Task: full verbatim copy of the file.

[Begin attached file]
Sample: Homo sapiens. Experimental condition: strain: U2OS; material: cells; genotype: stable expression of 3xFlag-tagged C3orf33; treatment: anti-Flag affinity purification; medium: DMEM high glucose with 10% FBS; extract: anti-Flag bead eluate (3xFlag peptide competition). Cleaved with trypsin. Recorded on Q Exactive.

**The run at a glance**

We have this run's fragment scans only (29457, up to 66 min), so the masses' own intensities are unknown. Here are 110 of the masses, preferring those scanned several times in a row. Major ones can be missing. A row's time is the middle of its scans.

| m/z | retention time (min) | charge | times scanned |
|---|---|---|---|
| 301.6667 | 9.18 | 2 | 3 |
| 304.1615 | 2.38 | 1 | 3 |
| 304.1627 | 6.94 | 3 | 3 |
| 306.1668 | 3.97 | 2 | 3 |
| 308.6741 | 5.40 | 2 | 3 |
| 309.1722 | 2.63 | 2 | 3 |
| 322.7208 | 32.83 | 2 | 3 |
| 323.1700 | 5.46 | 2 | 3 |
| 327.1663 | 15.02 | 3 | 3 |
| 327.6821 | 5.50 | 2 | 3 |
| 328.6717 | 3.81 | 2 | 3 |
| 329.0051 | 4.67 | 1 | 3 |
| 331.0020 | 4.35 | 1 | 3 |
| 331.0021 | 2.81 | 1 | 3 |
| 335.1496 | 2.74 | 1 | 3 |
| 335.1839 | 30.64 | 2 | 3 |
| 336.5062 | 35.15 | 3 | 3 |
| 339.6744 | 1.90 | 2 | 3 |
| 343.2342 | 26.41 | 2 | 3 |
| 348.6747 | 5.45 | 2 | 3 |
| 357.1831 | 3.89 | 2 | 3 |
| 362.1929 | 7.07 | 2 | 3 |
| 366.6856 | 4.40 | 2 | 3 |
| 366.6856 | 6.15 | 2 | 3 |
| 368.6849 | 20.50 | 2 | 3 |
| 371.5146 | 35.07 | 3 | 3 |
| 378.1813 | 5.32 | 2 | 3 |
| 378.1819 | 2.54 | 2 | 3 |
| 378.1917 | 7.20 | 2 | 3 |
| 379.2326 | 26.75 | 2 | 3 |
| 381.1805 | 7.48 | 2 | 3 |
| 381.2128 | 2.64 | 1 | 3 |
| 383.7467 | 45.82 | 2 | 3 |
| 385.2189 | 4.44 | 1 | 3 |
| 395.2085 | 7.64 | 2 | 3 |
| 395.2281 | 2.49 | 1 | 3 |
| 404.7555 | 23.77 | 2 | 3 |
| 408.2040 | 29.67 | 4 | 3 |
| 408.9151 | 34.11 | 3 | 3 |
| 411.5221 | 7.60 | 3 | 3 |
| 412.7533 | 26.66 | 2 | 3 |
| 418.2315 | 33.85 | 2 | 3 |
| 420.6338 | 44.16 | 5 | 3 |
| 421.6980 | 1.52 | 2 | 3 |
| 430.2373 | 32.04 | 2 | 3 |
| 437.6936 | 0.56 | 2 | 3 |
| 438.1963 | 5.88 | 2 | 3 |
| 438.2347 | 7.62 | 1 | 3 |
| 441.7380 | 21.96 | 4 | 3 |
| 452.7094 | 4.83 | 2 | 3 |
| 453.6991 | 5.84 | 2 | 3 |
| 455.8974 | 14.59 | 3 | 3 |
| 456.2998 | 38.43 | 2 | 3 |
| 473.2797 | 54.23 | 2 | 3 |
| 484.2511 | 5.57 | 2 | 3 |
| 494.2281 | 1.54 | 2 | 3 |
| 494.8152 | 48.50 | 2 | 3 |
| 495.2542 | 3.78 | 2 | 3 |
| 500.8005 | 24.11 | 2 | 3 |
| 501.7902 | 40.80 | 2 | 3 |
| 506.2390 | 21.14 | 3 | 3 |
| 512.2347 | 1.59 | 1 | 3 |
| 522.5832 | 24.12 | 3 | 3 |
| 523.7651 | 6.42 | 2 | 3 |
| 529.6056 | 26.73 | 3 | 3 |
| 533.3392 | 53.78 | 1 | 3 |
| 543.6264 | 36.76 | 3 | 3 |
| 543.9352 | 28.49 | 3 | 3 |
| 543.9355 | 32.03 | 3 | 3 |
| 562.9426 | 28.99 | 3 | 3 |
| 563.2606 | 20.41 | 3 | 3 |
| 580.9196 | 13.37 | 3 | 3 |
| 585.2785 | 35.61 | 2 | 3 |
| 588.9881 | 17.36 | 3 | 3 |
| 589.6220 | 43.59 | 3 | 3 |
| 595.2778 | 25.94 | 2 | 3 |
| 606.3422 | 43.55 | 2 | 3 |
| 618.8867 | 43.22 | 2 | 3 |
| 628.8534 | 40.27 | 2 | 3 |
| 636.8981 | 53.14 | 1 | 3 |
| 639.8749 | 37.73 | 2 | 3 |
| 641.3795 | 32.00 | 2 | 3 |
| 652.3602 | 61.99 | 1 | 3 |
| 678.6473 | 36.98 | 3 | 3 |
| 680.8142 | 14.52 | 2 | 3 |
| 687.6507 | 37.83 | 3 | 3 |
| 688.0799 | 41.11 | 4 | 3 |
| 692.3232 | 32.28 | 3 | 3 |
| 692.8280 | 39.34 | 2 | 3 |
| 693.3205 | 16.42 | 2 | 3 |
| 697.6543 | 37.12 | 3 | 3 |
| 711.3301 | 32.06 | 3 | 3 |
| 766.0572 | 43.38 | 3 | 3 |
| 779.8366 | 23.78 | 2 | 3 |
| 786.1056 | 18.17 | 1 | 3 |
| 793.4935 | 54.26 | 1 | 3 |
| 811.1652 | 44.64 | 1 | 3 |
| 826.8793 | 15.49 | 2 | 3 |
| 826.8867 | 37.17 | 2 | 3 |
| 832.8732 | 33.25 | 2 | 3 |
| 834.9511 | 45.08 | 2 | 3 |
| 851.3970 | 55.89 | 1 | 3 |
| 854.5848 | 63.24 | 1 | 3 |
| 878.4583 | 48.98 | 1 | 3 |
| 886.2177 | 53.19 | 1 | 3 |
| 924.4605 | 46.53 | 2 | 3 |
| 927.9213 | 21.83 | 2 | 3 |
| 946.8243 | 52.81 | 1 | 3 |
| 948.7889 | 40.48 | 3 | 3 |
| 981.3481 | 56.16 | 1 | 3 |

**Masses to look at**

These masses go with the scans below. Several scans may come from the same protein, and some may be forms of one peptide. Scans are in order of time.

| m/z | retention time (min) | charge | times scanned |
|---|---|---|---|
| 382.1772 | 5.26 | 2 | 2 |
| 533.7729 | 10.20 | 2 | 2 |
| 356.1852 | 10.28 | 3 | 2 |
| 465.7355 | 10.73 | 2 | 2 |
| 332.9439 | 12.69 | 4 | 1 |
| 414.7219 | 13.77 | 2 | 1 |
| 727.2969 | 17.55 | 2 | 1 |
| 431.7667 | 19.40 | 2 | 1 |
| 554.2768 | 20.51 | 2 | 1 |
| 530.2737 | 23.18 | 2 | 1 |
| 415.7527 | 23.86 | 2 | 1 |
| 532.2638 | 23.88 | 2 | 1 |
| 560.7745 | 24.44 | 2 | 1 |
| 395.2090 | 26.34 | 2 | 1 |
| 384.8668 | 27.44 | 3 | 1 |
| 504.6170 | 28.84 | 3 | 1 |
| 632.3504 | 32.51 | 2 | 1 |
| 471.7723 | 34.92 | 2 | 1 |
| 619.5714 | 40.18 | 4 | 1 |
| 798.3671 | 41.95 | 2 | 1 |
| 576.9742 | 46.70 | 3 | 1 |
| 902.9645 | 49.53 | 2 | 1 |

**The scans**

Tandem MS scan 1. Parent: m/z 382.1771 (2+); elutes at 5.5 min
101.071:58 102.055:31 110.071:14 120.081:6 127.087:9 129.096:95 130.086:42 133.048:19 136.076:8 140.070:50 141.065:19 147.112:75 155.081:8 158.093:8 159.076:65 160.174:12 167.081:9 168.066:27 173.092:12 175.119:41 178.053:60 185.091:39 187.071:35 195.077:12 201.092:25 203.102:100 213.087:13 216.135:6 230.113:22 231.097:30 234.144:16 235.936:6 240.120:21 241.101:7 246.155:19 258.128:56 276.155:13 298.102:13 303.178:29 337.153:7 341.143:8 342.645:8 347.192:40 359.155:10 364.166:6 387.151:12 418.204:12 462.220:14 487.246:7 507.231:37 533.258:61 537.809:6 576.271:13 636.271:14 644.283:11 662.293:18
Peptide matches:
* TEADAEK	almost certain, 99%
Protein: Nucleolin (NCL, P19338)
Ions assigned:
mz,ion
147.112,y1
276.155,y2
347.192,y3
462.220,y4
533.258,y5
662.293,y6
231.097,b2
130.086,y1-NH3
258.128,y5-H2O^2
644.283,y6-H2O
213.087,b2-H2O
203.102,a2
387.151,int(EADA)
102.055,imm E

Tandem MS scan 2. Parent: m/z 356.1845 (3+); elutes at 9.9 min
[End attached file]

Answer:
Sample: Homo sapiens. Experimental condition: strain: U2OS; material: cells; genotype: stable expression of 3xFlag-tagged C3orf33; treatment: anti-Flag affinity purification; medium: DMEM high glucose with 10% FBS; extract: anti-Flag bead eluate (3xFlag peptide competition). Cleaved with trypsin. Recorded on Q Exactive.

**The run at a glance**

We have this run's fragment scans only (29457, up to 66 min), so the masses' own intensities are unknown. Here are 110 of the masses, preferring those scanned several times in a row. Major ones can be missing. A row's time is the middle of its scans.

| m/z | retention time (min) | charge | times scanned |
|---|---|---|---|
| 301.6667 | 9.18 | 2 | 3 |
| 304.1615 | 2.38 | 1 | 3 |
| 304.1627 | 6.94 | 3 | 3 |
| 306.1668 | 3.97 | 2 | 3 |
| 308.6741 | 5.40 | 2 | 3 |
| 309.1722 | 2.63 | 2 | 3 |
| 322.7208 | 32.83 | 2 | 3 |
| 323.1700 | 5.46 | 2 | 3 |
| 327.1663 | 15.02 | 3 | 3 |
| 327.6821 | 5.50 | 2 | 3 |
| 328.6717 | 3.81 | 2 | 3 |
| 329.0051 | 4.67 | 1 | 3 |
| 331.0020 | 4.35 | 1 | 3 |
| 331.0021 | 2.81 | 1 | 3 |
| 335.1496 | 2.74 | 1 | 3 |
| 335.1839 | 30.64 | 2 | 3 |
| 336.5062 | 35.15 | 3 | 3 |
| 339.6744 | 1.90 | 2 | 3 |
| 343.2342 | 26.41 | 2 | 3 |
| 348.6747 | 5.45 | 2 | 3 |
| 357.1831 | 3.89 | 2 | 3 |
| 362.1929 | 7.07 | 2 | 3 |
| 366.6856 | 4.40 | 2 | 3 |
| 366.6856 | 6.15 | 2 | 3 |
| 368.6849 | 20.50 | 2 | 3 |
| 371.5146 | 35.07 | 3 | 3 |
| 378.1813 | 5.32 | 2 | 3 |
| 378.1819 | 2.54 | 2 | 3 |
| 378.1917 | 7.20 | 2 | 3 |
| 379.2326 | 26.75 | 2 | 3 |
| 381.1805 | 7.48 | 2 | 3 |
| 381.2128 | 2.64 | 1 | 3 |
| 383.7467 | 45.82 | 2 | 3 |
| 385.2189 | 4.44 | 1 | 3 |
| 395.2085 | 7.64 | 2 | 3 |
| 395.2281 | 2.49 | 1 | 3 |
| 404.7555 | 23.77 | 2 | 3 |
| 408.2040 | 29.67 | 4 | 3 |
| 408.9151 | 34.11 | 3 | 3 |
| 411.5221 | 7.60 | 3 | 3 |
| 412.7533 | 26.66 | 2 | 3 |
| 418.2315 | 33.85 | 2 | 3 |
| 420.6338 | 44.16 | 5 | 3 |
| 421.6980 | 1.52 | 2 | 3 |
| 430.2373 | 32.04 | 2 | 3 |
| 437.6936 | 0.56 | 2 | 3 |
| 438.1963 | 5.88 | 2 | 3 |
| 438.2347 | 7.62 | 1 | 3 |
| 441.7380 | 21.96 | 4 | 3 |
| 452.7094 | 4.83 | 2 | 3 |
| 453.6991 | 5.84 | 2 | 3 |
| 455.8974 | 14.59 | 3 | 3 |
| 456.2998 | 38.43 | 2 | 3 |
| 473.2797 | 54.23 | 2 | 3 |
| 484.2511 | 5.57 | 2 | 3 |
| 494.2281 | 1.54 | 2 | 3 |
| 494.8152 | 48.50 | 2 | 3 |
| 495.2542 | 3.78 | 2 | 3 |
| 500.8005 | 24.11 | 2 | 3 |
| 501.7902 | 40.80 | 2 | 3 |
| 506.2390 | 21.14 | 3 | 3 |
| 512.2347 | 1.59 | 1 | 3 |
| 522.5832 | 24.12 | 3 | 3 |
| 523.7651 | 6.42 | 2 | 3 |
| 529.6056 | 26.73 | 3 | 3 |
| 533.3392 | 53.78 | 1 | 3 |
| 543.6264 | 36.76 | 3 | 3 |
| 543.9352 | 28.49 | 3 | 3 |
| 543.9355 | 32.03 | 3 | 3 |
| 562.9426 | 28.99 | 3 | 3 |
| 563.2606 | 20.41 | 3 | 3 |
| 580.9196 | 13.37 | 3 | 3 |
| 585.2785 | 35.61 | 2 | 3 |
| 588.9881 | 17.36 | 3 | 3 |
| 589.6220 | 43.59 | 3 | 3 |
| 595.2778 | 25.94 | 2 | 3 |
| 606.3422 | 43.55 | 2 | 3 |
| 618.8867 | 43.22 | 2 | 3 |
| 628.8534 | 40.27 | 2 | 3 |
| 636.8981 | 53.14 | 1 | 3 |
| 639.8749 | 37.73 | 2 | 3 |
| 641.3795 | 32.00 | 2 | 3 |
| 652.3602 | 61.99 | 1 | 3 |
| 678.6473 | 36.98 | 3 | 3 |
| 680.8142 | 14.52 | 2 | 3 |
| 687.6507 | 37.83 | 3 | 3 |
| 688.0799 | 41.11 | 4 | 3 |
| 692.3232 | 32.28 | 3 | 3 |
| 692.8280 | 39.34 | 2 | 3 |
| 693.3205 | 16.42 | 2 | 3 |
| 697.6543 | 37.12 | 3 | 3 |
| 711.3301 | 32.06 | 3 | 3 |
| 766.0572 | 43.38 | 3 | 3 |
| 779.8366 | 23.78 | 2 | 3 |
| 786.1056 | 18.17 | 1 | 3 |
| 793.4935 | 54.26 | 1 | 3 |
| 811.1652 | 44.64 | 1 | 3 |
| 826.8793 | 15.49 | 2 | 3 |
| 826.8867 | 37.17 | 2 | 3 |
| 832.8732 | 33.25 | 2 | 3 |
| 834.9511 | 45.08 | 2 | 3 |
| 851.3970 | 55.89 | 1 | 3 |
| 854.5848 | 63.24 | 1 | 3 |
| 878.4583 | 48.98 | 1 | 3 |
| 886.2177 | 53.19 | 1 | 3 |
| 924.4605 | 46.53 | 2 | 3 |
| 927.9213 | 21.83 | 2 | 3 |
| 946.8243 | 52.81 | 1 | 3 |
| 948.7889 | 40.48 | 3 | 3 |
| 981.3481 | 56.16 | 1 | 3 |

**Masses to look at**

These masses go with the scans below. Several scans may come from the same protein, and some may be forms of one peptide. Scans are in order of time.

| m/z | retention time (min) | charge | times scanned |
|---|---|---|---|
| 382.1772 | 5.26 | 2 | 2 |
| 533.7729 | 10.20 | 2 | 2 |
| 356.1852 | 10.28 | 3 | 2 |
| 465.7355 | 10.73 | 2 | 2 |
| 332.9439 | 12.69 | 4 | 1 |
| 414.7219 | 13.77 | 2 | 1 |
| 727.2969 | 17.55 | 2 | 1 |
| 431.7667 | 19.40 | 2 | 1 |
| 554.2768 | 20.51 | 2 | 1 |
| 530.2737 | 23.18 | 2 | 1 |
| 415.7527 | 23.86 | 2 | 1 |
| 532.2638 | 23.88 | 2 | 1 |
| 560.7745 | 24.44 | 2 | 1 |
| 395.2090 | 26.34 | 2 | 1 |
| 384.8668 | 27.44 | 3 | 1 |
| 504.6170 | 28.84 | 3 | 1 |
| 632.3504 | 32.51 | 2 | 1 |
| 471.7723 | 34.92 | 2 | 1 |
| 619.5714 | 40.18 | 4 | 1 |
| 798.3671 | 41.95 | 2 | 1 |
| 576.9742 | 46.70 | 3 | 1 |
| 902.9645 | 49.53 | 2 | 1 |

**The scans**

Tandem MS scan 1. Parent: m/z 382.1771 (2+); elutes at 5.5 min
101.071:58 102.055:31 110.071:14 120.081:6 127.087:9 129.096:95 130.086:42 133.048:19 136.076:8 140.070:50 141.065:19 147.112:75 155.081:8 158.093:8 159.076:65 160.174:12 167.081:9 168.066:27 173.092:12 175.119:41 178.053:60 185.091:39 187.071:35 195.077:12 201.092:25 203.102:100 213.087:13 216.135:6 230.113:22 231.097:30 234.144:16 235.936:6 240.120:21 241.101:7 246.155:19 258.128:56 276.155:13 298.102:13 303.178:29 337.153:7 341.143:8 342.645:8 347.192:40 359.155:10 364.166:6 387.151:12 418.204:12 462.220:14 487.246:7 507.231:37 533.258:61 537.809:6 576.271:13 636.271:14 644.283:11 662.293:18
Peptide matches:
* TEADAEK	almost certain, 99%
Protein: Nucleolin (NCL, P19338)
Ions assigned:
mz,ion
147.112,y1
276.155,y2
347.192,y3
462.220,y4
533.258,y5
662.293,y6
231.097,b2
130.086,y1-NH3
258.128,y5-H2O^2
644.283,y6-H2O
213.087,b2-H2O
203.102,a2
387.151,int(EADA)
102.055,imm E

Tandem MS scan 2. Parent: m/z 356.1845 (3+); elutes at 9.9 min